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Building a raised garden. Q&A

Discussion in 'Landscape Maintenance' started by ussoldierforhire, Apr 5, 2009.

  1. ussoldierforhire

    ussoldierforhire LawnSite Member
    Posts: 155

    Ok, I'm just a home owner. I'm building the wife a raised garden since we have horrible georgia clay. I am making a 16' x 6' rectangular garden out of landscaping timbers. I have purchased top soil, peat moss, and manure compost to put in there. I am going to seal the wood in hopes of keeping the termites from eating it.

    Should I screw the posts together or drill holes and bolt them together?

    What should I do to prevent the rain from washing out the soil from under the wood?
  2. The Elements Group

    The Elements Group LawnSite Senior Member
    Posts: 310

    attach a permeable layer to the bottom , use timber nails galvanized good luck
  3. White Gardens

    White Gardens LawnSite Fanatic
    Posts: 6,776

    If your gaps between the timbers are pretty big, then you might want to use landscape fabric to cover the inside of the timbers down to the existing soil to create a barrier to hold the soil in.

    Large nails will work just fine for connecting it together. Raised beds are great, but eventually the timbers will deteriorate over 10 to fifteen years regardless of protecting it. Too many environmental factors that you can't take into consideration, including constant wet soil.

    If you want to in the end, go buy some re-bar from a local home store and drill holes big enough through the entire stack of timber and use a sledge hammer to run them through into the ground. A paddle bit with a bit extension works good.

    I hope that made sense.
  4. ussoldierforhire

    ussoldierforhire LawnSite Member
    Posts: 155

    thanks guys
  5. bigslick7878

    bigslick7878 LawnSite Senior Member
    Posts: 809

    I second the re-bar idea for the first row,you can get 2 foot pieces at Home Depot pretty cheap.
  6. BostonBull

    BostonBull LawnSite Senior Member
    Posts: 520

    If youre looking for the end all be all last a lifetime garden build it out of stones. Line it with a permeable fabric of some kind to prevent erosion, etc.

    Good luck and post some pics!
  7. Ruben Rocha

    Ruben Rocha LawnSite Senior Member
    Posts: 577

    You know you could use some of the hybrid lumber we have today. Such as trex. It is basicly wood and plastic. And you don't have the issues of pressure treated wood leaching toxic chemicals into the garden.
    It is pricy but pretty much will never rot.
    But to answer your question Since we don't know the dimensions of the lumber you may need to install a vertical piece of the lumber in the corners and maybe midpoint of the long side and nail or screw to it so to prevent it from bowing or coming loose at the corners.
  8. ussoldierforhire

    ussoldierforhire LawnSite Member
    Posts: 155

    I thought about the fake wood but I want to see how it turns out. I'm not great at building things so this is sorta a test run. I think i will be using corner pieces and I will post pics as I build it.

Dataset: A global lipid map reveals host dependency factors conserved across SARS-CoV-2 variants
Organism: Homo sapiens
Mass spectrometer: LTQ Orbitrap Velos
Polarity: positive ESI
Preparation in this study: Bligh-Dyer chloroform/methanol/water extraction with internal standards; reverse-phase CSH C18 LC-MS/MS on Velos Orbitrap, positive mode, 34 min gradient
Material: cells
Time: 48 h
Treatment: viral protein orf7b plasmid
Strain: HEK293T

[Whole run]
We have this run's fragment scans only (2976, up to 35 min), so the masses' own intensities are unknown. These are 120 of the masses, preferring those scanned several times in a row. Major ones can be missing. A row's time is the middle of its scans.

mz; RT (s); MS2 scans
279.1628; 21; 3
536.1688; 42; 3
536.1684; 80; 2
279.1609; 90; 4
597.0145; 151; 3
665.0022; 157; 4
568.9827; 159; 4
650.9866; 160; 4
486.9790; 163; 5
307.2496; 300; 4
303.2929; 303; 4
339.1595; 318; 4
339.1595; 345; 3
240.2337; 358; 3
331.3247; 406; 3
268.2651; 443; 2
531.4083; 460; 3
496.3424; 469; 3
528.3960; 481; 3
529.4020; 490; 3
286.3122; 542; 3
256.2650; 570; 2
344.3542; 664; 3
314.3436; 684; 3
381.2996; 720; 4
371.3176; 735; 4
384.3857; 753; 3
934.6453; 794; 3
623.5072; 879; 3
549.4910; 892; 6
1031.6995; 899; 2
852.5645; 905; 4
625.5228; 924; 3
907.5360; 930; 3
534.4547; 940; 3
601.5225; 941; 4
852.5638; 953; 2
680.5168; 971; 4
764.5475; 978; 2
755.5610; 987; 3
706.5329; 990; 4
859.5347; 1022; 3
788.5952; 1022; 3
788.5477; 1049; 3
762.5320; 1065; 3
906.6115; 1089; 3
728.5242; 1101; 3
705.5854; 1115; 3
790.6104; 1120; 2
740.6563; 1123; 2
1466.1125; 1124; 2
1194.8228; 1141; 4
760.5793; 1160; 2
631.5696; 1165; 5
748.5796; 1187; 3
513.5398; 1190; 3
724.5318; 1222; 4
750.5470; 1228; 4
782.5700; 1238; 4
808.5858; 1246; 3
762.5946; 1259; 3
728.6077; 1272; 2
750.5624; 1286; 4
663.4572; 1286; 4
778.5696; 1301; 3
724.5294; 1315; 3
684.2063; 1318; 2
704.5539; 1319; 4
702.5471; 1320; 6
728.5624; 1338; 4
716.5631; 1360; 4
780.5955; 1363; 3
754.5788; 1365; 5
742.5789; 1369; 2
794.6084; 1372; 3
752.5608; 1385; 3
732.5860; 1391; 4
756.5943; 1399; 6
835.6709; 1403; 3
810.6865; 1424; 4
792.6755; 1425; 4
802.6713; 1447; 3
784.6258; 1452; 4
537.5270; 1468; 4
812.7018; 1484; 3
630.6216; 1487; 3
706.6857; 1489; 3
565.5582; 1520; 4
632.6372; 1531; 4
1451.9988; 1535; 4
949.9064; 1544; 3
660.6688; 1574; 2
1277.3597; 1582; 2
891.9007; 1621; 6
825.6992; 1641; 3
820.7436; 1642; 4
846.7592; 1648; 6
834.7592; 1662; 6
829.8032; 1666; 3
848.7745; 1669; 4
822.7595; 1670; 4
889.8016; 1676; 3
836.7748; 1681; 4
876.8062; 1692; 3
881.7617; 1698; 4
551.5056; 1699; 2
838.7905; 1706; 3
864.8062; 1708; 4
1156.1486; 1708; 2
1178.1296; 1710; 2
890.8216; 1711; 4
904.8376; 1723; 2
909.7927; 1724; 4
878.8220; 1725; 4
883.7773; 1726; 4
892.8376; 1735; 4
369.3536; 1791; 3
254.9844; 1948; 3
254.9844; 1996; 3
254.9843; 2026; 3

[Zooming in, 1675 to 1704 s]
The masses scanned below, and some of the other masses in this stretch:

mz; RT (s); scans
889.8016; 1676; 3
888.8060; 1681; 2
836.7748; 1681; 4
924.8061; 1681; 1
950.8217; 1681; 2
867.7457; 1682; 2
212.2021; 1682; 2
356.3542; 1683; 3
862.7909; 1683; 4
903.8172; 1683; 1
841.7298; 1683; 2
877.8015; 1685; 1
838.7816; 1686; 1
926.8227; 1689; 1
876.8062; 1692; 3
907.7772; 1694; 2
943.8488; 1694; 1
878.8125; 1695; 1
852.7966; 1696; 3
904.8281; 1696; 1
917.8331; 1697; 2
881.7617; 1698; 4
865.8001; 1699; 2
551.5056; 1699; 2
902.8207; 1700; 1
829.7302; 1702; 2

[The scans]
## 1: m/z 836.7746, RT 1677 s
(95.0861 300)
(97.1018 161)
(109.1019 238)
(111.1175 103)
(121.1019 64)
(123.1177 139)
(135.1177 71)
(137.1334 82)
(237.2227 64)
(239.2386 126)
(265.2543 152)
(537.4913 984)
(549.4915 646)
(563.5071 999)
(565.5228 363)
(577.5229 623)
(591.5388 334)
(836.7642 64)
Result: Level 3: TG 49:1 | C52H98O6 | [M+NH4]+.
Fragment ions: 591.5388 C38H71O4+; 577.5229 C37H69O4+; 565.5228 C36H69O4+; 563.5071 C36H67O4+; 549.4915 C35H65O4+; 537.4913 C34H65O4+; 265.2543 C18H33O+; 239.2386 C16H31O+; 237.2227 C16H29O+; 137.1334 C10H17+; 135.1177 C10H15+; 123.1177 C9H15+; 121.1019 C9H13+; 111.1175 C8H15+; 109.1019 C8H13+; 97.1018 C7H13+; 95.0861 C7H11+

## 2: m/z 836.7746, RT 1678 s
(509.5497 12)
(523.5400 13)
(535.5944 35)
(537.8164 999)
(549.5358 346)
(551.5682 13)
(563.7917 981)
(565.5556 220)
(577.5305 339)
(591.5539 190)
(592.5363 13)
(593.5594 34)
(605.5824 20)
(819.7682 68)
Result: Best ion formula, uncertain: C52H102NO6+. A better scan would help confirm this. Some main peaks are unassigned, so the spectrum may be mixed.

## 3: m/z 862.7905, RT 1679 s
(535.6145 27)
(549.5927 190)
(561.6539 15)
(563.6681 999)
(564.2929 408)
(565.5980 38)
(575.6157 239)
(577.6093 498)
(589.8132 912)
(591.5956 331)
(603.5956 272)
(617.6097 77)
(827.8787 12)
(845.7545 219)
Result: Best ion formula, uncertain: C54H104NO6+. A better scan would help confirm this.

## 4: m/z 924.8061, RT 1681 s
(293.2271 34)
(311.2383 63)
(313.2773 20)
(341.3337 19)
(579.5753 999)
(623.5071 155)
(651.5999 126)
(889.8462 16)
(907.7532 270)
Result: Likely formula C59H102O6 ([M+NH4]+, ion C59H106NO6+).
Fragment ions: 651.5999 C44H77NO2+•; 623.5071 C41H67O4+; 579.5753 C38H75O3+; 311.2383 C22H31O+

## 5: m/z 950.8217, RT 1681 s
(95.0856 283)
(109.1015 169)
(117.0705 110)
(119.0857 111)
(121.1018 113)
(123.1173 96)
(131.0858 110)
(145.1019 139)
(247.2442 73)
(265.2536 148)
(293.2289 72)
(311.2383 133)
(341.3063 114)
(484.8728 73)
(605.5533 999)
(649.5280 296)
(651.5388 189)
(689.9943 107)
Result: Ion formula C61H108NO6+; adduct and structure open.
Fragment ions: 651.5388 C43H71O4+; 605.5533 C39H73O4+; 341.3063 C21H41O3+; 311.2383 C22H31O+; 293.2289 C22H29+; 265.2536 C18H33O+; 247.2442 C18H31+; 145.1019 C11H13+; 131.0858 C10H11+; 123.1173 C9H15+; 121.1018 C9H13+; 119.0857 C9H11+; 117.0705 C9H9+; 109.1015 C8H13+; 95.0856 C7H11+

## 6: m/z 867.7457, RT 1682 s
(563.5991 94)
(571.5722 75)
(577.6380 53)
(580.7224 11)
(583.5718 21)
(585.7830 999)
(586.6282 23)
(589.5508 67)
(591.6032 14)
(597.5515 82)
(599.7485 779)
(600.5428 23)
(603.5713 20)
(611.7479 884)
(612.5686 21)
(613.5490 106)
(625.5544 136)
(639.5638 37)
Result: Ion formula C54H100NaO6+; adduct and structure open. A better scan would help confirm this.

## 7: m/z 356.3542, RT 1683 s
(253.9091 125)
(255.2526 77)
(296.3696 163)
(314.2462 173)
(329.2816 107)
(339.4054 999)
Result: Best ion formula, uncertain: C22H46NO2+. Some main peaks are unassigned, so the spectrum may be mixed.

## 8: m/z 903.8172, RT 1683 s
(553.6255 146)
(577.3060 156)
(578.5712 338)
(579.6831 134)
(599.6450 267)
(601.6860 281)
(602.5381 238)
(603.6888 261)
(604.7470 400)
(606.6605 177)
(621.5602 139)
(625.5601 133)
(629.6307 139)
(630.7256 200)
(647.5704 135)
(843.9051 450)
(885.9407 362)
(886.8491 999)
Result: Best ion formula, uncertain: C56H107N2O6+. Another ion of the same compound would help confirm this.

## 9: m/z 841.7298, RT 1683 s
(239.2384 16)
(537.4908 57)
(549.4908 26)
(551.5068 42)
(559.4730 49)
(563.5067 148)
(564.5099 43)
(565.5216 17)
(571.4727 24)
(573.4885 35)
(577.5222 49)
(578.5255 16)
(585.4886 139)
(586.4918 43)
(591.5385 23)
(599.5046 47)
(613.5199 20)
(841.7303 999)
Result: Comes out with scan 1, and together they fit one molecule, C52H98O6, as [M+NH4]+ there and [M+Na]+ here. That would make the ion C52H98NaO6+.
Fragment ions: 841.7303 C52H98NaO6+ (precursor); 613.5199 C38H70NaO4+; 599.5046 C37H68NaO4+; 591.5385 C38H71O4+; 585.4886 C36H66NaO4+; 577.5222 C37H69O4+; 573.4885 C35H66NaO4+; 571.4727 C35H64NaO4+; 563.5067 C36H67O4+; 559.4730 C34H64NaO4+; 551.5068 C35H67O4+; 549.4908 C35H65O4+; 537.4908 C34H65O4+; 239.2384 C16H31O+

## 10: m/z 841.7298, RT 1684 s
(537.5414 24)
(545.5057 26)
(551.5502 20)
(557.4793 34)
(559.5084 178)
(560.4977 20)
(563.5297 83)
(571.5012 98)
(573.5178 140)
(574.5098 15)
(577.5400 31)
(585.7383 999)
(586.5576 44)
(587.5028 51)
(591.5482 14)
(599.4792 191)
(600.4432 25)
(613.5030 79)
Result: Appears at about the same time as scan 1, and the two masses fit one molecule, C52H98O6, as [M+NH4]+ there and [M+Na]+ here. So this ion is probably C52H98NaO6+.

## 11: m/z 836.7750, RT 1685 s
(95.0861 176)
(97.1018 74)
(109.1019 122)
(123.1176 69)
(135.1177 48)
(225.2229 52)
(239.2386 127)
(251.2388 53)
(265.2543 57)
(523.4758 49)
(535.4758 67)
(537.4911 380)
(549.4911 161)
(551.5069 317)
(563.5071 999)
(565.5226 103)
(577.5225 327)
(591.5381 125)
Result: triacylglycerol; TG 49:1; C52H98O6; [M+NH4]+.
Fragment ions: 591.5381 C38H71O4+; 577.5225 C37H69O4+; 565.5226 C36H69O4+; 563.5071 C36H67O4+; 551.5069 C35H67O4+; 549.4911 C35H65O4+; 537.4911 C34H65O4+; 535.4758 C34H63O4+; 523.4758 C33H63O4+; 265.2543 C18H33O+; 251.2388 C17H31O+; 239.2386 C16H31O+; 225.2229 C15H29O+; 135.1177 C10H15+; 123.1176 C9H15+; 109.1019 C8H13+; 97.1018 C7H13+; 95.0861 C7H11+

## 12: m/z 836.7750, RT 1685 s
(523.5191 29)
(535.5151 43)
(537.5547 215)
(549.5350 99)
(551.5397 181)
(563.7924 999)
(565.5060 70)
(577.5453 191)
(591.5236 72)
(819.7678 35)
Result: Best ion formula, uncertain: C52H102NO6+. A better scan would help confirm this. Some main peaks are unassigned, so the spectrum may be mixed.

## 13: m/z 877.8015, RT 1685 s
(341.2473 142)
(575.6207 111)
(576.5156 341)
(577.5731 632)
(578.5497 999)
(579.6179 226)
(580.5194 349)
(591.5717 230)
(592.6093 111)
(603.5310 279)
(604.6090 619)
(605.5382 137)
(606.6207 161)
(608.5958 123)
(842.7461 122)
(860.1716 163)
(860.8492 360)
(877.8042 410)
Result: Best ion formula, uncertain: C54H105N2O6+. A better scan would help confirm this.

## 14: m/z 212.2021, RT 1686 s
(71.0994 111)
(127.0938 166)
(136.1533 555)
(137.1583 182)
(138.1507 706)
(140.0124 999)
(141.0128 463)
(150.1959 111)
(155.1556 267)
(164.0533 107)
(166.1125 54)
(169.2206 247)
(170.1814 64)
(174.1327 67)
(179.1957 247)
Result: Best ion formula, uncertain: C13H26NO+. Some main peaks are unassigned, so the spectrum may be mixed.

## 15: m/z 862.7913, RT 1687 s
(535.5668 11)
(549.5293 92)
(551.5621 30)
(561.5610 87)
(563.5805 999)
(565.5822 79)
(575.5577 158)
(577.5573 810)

9. ussoldierforhire

    ussoldierforhire LawnSite Member
    Posts: 155

    Ok here are some BEFORE pictures. I am done collecting materials and will now begin the building process. The area is on a slight hill so I may need to dig some to set the bed.




  10. glfredrick

    glfredrick LawnSite Member
    Posts: 71

    Mi wife and I installed a number of raised beds for gardening when we still owned our home in central Wisconsin.

    We double dug the hole under the raised bed to a depth of 3 feet, then stacked it with all sorts of mulchy stuff, layered with dirt and composted manure. Longer roots, better plants!

    You could stick your arm in, up to the elbow, in any of our beds. The plants we grew were unbelievable. Tomatoes went over the top of a 6' cage, and we picked a bushel of tomatos per plant. Pole beans were planted on a piece of 8' expanded wire fence. They went over the top and back down the other side. Carrots were over a foot long. We had cucumbers growing up and out of the garden and into the trees.

    When pulling up plants in the fall to prepare beds for winter, the root systems would be amazing. The beans were close to 3 feet long. Same with tomatos. Other plants not so long, but very thriving.

    In one 4 x 10 bed, we grew enough vegatables to hold our family of 4 for a year. It was a lot of work to get the beds dug and installed, but SO worth it.

    We watered with natural rain water caught off the roof of a garden shed and stored in a plastic barrel. We hooked up a homeade plastic pipe watering device that we left in each bed. Used 1/2" pvc, capped one end, and t-d the other. Add a hose fitting and drill a bunch of holes down the length of the pipe. Turn on the water and do the whole bed at one time. We added fertilizer to the water from time to time to help out.

    Oh, and we also raised our own source of manure... Steers are SO easy to raise, and take very little room. In a 10' x 20' run with a little bit of shelter, you can manage to raise a couple of freezers full of prime beef in 12 months using the Tenderlean program. http://www.tendrleen.com/Sept-04-techrpt.htm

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